The main problem for E.J., though, is that the 2010 midterm election was a massive repudiation of contemporary liberalism, as embodied by people like President Obama and E.J. Dionne. It was among the most nationalized midterm elections in our history. Having lived under liberal governance for two years, the public reacted to it like the human body reacts to food poisoning. This is something that Dionne doesn’t seem able to process; his ideology won’t allow it. And so he continues to bellow, week after week, about how radical the right has become.

It’s true that Dionne’s columns highlight political extremism of a sort. But the extremism is his, not conservatism’s.

Read Less

Note to E.J. Dionne: What’s Good for the Right Is Good for the Left

Washington Post columnist E.J. Dionne Jr. argues in his most recent column that it’s time to stand up to the right wing. Here’s a thought: how about, E.J., standing up, even just once, to the left wing?

Dionne has a long-time habit of praising conservatives whenever they make critical comments of other conservatives. He did that recently when he praised Michael Gerson for criticizing the “Tea Party excess” and pointing out the need to distinguish between “the injudicious from the outrageous.”

As it happens, I agreed with what Gerson wrote. But when will E.J. follow the example of his Washington Post colleague and deplore the “excess” and the “outrageous” comments and actions within liberalism and the modern Democratic Party? They have been amply documented on CONTENTIONS and elsewhere for a great long while now. It’s actually a fairly target-rich environment. He could start with some of what was said by Journolisters. Just a suggestion.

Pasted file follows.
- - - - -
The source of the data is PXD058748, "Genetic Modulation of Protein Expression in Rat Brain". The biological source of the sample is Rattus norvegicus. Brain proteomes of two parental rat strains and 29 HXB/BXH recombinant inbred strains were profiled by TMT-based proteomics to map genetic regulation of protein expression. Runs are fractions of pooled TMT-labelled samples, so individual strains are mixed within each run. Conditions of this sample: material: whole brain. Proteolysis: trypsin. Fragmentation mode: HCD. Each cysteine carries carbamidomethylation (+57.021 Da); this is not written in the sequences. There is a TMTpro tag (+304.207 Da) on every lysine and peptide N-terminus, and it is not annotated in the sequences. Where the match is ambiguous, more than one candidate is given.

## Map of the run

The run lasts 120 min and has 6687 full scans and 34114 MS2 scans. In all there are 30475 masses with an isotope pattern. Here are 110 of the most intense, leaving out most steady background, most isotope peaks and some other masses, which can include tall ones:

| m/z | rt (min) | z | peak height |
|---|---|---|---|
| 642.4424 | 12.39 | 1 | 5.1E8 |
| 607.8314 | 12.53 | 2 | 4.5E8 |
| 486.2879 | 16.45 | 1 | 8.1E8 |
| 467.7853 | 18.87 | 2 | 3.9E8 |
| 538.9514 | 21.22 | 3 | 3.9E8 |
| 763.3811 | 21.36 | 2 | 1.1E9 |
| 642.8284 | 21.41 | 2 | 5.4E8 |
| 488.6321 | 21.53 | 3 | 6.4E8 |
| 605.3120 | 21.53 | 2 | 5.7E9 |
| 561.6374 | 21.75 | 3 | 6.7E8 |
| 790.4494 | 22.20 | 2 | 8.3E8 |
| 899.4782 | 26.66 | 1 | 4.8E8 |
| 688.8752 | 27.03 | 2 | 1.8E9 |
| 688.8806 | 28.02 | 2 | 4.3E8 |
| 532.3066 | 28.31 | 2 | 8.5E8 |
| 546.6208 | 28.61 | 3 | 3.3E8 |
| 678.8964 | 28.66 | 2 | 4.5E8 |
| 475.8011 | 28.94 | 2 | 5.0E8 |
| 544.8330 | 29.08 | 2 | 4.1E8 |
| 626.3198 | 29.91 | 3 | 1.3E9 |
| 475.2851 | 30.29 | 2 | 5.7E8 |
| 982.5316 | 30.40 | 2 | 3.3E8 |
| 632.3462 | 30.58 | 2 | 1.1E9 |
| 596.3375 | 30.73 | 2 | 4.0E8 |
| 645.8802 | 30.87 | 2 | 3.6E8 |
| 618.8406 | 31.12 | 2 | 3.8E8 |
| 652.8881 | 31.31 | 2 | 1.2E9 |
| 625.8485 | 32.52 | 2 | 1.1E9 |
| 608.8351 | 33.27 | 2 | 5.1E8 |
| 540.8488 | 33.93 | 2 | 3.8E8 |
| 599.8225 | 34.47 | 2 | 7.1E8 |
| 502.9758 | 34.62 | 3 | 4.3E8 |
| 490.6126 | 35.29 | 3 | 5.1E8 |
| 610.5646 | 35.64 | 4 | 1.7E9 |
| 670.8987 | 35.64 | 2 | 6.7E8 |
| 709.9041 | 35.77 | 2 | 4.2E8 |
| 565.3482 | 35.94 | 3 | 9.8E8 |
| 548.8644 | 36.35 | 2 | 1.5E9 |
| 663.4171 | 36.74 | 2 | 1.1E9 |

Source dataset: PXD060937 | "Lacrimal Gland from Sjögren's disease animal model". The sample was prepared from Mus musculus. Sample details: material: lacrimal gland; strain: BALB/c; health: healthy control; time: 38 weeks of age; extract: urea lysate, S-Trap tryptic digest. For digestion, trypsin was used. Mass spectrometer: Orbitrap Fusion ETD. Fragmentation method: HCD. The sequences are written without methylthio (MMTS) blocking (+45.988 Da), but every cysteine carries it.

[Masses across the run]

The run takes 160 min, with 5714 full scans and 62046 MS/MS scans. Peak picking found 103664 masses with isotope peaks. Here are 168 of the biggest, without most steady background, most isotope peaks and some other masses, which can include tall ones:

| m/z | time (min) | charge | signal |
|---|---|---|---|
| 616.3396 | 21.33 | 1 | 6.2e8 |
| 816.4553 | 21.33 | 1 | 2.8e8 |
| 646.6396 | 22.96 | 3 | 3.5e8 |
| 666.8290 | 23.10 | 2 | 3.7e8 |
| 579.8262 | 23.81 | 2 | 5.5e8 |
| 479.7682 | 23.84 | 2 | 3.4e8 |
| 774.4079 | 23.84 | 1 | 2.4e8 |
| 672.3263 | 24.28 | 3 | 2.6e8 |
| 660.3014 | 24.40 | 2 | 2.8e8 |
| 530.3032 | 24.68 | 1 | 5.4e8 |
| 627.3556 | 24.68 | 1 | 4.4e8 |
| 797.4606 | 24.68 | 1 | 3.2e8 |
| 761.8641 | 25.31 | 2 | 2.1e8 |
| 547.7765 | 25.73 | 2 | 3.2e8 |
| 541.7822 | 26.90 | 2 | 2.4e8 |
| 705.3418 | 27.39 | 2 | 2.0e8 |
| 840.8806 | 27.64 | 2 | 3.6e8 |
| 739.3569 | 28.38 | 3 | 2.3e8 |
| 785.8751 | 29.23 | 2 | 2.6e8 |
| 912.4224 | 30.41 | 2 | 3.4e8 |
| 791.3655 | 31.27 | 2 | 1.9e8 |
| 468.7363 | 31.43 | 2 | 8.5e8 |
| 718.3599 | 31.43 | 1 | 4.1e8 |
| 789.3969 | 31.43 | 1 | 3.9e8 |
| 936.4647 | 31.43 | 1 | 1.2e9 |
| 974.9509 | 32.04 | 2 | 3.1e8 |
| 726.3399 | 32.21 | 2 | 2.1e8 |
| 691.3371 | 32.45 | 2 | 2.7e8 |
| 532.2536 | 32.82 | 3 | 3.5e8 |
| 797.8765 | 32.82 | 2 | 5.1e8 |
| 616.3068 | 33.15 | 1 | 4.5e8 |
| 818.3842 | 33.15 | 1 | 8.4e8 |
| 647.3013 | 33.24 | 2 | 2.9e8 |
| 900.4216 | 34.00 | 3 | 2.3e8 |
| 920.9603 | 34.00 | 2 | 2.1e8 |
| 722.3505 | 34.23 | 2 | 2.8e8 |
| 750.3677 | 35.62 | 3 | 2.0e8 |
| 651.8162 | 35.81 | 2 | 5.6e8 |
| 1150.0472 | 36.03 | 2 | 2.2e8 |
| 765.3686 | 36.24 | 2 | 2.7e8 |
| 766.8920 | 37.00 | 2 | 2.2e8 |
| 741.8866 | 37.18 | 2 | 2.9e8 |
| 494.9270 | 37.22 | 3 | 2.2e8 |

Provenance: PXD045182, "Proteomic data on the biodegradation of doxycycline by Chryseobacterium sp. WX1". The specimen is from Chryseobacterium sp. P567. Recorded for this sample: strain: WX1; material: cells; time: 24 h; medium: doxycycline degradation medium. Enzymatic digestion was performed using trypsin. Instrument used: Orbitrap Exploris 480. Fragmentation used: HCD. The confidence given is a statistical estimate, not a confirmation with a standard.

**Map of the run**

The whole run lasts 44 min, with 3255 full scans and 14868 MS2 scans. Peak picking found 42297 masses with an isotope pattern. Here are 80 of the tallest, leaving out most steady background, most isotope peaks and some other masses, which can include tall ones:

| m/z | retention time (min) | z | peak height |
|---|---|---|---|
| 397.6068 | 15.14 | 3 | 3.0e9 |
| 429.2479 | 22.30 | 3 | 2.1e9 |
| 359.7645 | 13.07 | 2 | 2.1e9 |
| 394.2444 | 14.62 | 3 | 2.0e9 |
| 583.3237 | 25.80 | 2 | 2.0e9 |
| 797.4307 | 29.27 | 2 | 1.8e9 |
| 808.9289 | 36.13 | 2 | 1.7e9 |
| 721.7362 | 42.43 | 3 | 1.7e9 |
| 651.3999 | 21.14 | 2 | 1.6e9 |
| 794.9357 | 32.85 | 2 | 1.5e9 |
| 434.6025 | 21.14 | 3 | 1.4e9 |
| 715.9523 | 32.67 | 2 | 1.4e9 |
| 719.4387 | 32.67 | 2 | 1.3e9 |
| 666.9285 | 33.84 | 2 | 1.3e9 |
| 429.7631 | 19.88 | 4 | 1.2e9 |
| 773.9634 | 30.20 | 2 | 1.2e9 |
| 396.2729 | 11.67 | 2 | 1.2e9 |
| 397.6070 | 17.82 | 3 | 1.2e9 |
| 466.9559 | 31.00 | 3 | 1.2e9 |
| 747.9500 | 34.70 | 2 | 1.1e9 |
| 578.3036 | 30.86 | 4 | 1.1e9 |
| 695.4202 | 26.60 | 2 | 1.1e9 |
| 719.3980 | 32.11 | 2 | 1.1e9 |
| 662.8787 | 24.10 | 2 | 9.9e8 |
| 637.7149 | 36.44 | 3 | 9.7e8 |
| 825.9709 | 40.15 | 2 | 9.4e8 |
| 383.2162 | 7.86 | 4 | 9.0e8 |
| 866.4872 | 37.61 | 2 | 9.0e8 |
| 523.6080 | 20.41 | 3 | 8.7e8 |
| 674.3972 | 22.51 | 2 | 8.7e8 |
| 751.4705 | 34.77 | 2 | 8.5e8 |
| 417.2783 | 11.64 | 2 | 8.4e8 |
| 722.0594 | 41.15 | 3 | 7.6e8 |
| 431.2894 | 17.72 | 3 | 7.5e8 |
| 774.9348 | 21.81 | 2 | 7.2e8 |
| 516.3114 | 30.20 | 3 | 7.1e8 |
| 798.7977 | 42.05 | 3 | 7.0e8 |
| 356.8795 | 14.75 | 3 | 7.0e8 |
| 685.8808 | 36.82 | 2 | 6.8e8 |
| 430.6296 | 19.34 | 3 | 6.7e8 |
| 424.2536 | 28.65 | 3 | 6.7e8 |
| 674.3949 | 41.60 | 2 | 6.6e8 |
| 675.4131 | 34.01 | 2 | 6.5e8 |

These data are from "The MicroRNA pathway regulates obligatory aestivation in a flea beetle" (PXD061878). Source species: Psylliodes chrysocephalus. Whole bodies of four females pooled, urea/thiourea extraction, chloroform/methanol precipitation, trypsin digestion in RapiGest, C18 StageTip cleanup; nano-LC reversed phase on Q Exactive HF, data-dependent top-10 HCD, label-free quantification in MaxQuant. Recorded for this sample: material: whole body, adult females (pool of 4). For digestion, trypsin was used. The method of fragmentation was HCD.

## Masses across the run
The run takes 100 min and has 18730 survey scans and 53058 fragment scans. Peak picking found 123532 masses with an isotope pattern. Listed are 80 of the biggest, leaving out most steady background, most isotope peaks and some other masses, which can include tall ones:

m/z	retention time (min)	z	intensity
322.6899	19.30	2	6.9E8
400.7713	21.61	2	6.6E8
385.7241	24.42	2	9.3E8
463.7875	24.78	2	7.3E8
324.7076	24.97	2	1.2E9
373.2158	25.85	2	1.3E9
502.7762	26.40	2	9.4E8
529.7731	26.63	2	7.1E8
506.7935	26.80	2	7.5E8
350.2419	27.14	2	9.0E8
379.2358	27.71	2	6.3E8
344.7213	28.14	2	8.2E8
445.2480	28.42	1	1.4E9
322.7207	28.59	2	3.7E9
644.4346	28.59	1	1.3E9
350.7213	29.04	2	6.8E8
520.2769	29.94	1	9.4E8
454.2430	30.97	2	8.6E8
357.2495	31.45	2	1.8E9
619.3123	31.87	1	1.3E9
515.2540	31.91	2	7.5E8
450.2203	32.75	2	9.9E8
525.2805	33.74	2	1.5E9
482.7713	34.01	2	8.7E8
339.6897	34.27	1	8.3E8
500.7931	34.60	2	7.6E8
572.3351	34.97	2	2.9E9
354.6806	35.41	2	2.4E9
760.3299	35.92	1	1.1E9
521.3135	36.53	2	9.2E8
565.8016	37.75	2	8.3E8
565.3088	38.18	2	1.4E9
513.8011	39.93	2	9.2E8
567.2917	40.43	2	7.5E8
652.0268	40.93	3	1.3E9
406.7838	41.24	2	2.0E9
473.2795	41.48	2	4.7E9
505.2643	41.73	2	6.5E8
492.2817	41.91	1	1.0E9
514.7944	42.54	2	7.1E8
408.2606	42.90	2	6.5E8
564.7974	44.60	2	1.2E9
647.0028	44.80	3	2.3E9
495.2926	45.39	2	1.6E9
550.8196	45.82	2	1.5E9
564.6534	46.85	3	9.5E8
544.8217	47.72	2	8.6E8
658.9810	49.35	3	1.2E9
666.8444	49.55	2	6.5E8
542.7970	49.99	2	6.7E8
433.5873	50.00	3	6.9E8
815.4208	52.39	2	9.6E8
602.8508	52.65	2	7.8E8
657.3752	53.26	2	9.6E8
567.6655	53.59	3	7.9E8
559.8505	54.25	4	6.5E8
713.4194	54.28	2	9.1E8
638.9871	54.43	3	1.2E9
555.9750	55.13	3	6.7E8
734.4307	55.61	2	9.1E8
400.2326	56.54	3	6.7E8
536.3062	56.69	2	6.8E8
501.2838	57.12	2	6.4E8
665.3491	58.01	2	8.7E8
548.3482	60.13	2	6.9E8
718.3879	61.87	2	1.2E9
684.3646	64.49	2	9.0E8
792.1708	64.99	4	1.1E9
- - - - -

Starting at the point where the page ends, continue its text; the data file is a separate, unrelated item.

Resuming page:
Yet Dionne never seems able to do to (and for) his side what he praises Gerson for doing to (and for) conservatism, which is to police its excesses.  Unless and until Dionne begins to do what he asks of others, it will be hard to take his pronouncements terribly seriously.

Washington Post columnist E.J. Dionne Jr. argues in his most recent column that it’s time to stand up to the right wing. Here’s a thought: how about, E.J., standing up, even just once, to the left wing?

Dionne has a long-time habit of praising conservatives whenever they make critical comments of other conservatives. He did that recently when he praised Michael Gerson for criticizing the “Tea Party excess” and pointing out the need to distinguish between “the injudicious from the outrageous.”

As it happens, I agreed with what Gerson wrote. But when will E.J. follow the example of his Washington Post colleague and deplore the “excess” and the “outrageous” comments and actions within liberalism and the modern Democratic Party? They have been amply documented on CONTENTIONS and elsewhere for a great long while now. It’s actually a fairly target-rich environment. He could start with some of what was said by Journolisters. Just a suggestion.

Yet Dionne never seems able to do to (and for) his side what he praises Gerson for doing to (and for) conservatism, which is to police its excesses.  Unless and until Dionne begins to do what he asks of others, it will be hard to take his pronouncements terribly seriously.

Read Less

Sometimes the Sky Really Is Falling